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absolutely record an adjusted profit for the quarter. lyft does not have that diversified business like uber does. they don't have the eats functionality. they don't have these other bets they have been working on. they are confident they can be profitable at a lower volume of ride and have a healthy business as the rides pick up. emily: let's move on to twitter. also not great numbers. we are now post the banning of president trump, who probably added some oomph. what are you seeing there? ed: twitter recorded a 15 second quarter where user growth was above 20%, but the outlook is murky. that is worrying, because a lot of twitter's revenue growth has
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been based on them growing users. this has put twitter in context. they have 37 million monetize about active users in the u.s. you compare that to facebook, instagram, it is a small proportion of the digital ad space. they think its growth will taper off. they benefited from holiday spending when it came to ads, but the question investors have is what will drive growth now? will twitter turned to a subscriber model -- turn to a subscriber model? president trump no longer on the platform. how will that show up in the earnings? emily: what understanding do we have about how big the trump bump, if there was such a thing, actually is? i interviewed the cfo quarter after quarter and he refused to say president trump had any outsized impact on the service.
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ed: they did acknowledge in the release that significant events, for example the u.s. election, played into some of the traction the platform got. the idea there was no trump bump -- the reason he did not show up in this quarter's earnings release is the president was not removed from twitter until january 6, so we will not know until next quarter's earnings the direct correlation between user growth. analysts will be asking that question of twitter executives. emily: i will be sitting down with the twitter cfo tomorrow and i will ask that question. thanks for breaking that down for us. coming up, start up aurora is partnering with the world's largest automaker and the largest ride-hailing network to make self-driving cars a more mainstream reality. we hear from the ceo next.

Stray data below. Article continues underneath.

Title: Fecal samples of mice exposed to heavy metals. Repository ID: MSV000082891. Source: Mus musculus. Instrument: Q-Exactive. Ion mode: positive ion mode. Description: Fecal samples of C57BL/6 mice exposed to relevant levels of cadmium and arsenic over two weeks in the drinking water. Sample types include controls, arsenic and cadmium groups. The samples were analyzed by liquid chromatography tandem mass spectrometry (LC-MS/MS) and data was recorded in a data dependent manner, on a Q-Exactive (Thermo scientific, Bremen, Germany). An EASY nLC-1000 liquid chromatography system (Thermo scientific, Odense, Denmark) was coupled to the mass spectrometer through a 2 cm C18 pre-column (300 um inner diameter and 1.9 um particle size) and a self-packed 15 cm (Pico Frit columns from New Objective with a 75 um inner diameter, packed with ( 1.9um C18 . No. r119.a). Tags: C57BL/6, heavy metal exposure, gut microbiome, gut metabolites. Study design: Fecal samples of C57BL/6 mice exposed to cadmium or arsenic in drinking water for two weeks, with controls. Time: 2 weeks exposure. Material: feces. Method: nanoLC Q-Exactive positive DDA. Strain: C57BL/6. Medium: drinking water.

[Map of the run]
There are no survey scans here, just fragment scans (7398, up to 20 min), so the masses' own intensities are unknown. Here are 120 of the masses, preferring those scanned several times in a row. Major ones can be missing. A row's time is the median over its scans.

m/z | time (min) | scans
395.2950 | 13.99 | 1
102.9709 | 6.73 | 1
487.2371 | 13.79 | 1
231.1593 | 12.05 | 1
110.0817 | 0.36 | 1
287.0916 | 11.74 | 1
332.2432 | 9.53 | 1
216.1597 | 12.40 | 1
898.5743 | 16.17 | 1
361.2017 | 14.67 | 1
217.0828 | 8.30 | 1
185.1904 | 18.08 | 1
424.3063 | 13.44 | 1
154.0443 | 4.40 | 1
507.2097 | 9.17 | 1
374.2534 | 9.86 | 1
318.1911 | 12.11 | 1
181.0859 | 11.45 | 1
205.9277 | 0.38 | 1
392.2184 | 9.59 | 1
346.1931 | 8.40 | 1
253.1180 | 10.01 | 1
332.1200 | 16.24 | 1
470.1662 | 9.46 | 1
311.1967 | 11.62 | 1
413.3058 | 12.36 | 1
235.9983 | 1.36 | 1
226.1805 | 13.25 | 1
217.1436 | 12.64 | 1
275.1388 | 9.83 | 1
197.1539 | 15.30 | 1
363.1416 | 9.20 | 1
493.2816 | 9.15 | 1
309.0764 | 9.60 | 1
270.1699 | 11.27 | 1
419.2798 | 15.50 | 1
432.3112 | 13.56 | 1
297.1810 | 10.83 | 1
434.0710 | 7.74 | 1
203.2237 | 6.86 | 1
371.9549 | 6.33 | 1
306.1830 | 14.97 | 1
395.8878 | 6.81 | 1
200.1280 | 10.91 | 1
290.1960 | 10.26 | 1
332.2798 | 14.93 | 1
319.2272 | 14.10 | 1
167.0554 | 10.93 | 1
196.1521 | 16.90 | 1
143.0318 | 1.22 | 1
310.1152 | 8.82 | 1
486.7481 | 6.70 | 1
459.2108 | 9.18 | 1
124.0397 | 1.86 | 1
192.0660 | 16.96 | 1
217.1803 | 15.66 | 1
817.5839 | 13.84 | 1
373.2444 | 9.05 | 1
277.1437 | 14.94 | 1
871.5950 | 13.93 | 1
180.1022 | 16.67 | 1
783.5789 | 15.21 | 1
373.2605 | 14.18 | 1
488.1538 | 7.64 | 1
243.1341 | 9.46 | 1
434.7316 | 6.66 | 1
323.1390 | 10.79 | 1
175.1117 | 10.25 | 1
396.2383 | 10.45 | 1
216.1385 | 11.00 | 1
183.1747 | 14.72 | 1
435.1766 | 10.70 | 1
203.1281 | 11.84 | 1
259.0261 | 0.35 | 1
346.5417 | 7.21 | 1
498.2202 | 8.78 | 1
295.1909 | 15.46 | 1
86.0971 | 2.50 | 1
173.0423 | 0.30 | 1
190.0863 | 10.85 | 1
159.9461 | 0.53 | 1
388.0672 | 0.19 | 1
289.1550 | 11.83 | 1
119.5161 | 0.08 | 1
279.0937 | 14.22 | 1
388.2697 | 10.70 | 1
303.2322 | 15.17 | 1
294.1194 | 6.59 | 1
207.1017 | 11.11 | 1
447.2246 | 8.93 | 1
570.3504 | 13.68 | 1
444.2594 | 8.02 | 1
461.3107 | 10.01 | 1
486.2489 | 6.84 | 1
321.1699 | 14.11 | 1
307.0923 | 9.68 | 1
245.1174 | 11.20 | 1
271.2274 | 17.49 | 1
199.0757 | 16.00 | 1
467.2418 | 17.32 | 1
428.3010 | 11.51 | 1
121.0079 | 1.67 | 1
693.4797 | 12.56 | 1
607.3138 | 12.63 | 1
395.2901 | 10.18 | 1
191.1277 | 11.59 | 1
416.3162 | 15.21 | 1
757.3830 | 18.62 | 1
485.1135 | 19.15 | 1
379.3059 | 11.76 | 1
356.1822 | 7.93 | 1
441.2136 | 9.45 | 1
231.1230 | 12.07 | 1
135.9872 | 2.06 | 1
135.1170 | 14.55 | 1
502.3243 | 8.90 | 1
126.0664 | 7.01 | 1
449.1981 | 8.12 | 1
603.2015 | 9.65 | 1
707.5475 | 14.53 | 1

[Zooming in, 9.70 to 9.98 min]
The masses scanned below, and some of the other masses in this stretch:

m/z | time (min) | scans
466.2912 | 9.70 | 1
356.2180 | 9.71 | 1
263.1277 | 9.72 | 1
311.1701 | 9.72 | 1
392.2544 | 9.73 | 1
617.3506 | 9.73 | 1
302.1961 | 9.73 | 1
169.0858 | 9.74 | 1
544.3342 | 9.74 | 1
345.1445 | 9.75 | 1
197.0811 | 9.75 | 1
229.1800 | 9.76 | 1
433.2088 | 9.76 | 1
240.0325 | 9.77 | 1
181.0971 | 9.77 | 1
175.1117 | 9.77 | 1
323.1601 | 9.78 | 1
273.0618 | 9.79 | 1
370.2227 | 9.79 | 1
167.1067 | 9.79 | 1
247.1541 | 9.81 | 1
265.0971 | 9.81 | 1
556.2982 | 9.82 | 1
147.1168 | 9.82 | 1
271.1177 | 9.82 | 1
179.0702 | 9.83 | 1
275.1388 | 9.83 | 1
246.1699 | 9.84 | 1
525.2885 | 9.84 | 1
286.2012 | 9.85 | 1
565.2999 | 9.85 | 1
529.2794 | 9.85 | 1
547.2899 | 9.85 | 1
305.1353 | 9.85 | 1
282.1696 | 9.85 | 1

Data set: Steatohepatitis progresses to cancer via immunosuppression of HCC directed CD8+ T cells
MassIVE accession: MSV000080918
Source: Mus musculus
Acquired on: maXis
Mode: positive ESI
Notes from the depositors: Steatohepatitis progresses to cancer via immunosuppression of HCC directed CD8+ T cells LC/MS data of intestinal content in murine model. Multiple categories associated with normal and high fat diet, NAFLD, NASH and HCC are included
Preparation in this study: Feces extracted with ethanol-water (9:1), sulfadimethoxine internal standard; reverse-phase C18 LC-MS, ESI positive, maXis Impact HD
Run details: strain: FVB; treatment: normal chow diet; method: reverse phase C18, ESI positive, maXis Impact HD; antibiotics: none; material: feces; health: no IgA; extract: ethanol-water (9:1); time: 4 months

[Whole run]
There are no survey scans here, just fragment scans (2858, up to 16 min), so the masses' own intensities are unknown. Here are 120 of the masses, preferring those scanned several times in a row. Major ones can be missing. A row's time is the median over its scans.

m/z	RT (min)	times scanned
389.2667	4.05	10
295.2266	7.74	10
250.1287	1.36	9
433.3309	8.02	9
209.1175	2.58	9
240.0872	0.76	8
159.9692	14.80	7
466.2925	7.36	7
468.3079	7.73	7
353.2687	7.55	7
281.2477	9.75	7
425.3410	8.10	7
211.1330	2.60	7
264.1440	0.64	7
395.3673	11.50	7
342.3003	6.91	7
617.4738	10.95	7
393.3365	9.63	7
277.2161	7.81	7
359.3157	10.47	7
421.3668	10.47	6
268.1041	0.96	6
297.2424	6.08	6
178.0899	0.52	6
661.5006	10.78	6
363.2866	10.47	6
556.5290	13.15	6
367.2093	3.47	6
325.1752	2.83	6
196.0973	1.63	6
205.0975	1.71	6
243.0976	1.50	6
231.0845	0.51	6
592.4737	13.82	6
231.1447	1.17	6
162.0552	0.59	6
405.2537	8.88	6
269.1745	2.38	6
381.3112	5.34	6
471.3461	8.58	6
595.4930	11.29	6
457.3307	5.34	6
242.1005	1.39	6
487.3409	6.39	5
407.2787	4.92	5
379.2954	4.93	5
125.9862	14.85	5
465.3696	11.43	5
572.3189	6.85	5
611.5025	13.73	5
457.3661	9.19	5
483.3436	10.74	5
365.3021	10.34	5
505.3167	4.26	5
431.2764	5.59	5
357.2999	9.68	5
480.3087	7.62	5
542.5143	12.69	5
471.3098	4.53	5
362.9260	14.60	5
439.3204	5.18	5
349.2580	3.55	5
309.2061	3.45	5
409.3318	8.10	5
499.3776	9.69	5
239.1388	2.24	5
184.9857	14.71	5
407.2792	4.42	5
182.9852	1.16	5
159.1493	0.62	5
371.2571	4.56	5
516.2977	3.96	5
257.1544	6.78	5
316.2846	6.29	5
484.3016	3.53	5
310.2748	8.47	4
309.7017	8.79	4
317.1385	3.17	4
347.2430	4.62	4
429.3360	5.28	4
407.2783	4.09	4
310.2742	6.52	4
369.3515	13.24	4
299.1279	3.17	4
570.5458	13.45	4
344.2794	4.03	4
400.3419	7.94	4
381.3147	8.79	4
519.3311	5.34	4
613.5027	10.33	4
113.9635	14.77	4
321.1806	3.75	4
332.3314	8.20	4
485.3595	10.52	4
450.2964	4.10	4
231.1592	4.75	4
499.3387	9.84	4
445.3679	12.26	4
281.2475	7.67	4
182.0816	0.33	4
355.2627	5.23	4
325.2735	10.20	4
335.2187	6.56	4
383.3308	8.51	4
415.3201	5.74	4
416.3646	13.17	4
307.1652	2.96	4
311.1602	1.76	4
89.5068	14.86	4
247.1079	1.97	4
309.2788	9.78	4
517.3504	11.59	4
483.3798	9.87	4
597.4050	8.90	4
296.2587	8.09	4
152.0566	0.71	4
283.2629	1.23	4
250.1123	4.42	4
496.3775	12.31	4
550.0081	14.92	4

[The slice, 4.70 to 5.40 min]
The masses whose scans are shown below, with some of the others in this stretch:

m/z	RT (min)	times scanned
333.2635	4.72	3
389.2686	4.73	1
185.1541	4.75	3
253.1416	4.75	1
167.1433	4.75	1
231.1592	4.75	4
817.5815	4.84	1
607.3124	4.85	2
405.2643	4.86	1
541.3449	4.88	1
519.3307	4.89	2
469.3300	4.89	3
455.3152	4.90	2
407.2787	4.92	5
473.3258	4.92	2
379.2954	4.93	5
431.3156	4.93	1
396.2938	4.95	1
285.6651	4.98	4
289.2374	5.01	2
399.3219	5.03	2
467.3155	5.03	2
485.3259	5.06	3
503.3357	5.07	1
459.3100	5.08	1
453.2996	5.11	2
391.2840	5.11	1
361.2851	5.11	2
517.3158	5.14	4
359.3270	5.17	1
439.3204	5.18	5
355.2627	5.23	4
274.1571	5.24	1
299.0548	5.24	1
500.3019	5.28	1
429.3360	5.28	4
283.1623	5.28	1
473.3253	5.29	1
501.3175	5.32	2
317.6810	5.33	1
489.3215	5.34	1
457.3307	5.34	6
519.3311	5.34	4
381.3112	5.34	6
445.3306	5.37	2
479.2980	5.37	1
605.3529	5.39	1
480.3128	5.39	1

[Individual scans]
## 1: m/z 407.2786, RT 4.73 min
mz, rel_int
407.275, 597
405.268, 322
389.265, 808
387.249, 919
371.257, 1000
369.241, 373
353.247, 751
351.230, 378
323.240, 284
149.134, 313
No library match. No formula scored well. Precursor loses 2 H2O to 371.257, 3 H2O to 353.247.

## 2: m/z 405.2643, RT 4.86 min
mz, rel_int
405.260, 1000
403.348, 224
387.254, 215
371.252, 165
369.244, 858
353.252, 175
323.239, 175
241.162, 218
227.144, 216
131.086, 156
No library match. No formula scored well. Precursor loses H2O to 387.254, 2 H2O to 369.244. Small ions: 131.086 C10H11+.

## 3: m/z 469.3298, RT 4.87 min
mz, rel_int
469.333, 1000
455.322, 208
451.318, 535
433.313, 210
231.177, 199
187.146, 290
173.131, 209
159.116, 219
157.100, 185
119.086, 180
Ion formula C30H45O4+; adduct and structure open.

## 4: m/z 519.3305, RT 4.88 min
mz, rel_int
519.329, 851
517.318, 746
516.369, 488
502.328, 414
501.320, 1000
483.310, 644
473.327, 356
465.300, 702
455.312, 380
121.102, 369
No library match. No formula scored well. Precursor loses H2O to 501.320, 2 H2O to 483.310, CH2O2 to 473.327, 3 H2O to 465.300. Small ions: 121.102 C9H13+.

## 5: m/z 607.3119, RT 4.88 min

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this is bloomberg. ♪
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emily: welcome back to "bloomberg technology." i'm emily chang. self-driving upstart aurora has reached a long-term strategic partnership with toyota to mass-produce driverless cars and launch them on ride-hailing -- ride-hailing platforms including uber. it's valued at $10 billion. the aurora ceo is joining us, great to have you back here on the show. tell us about this new partnership and how it will work.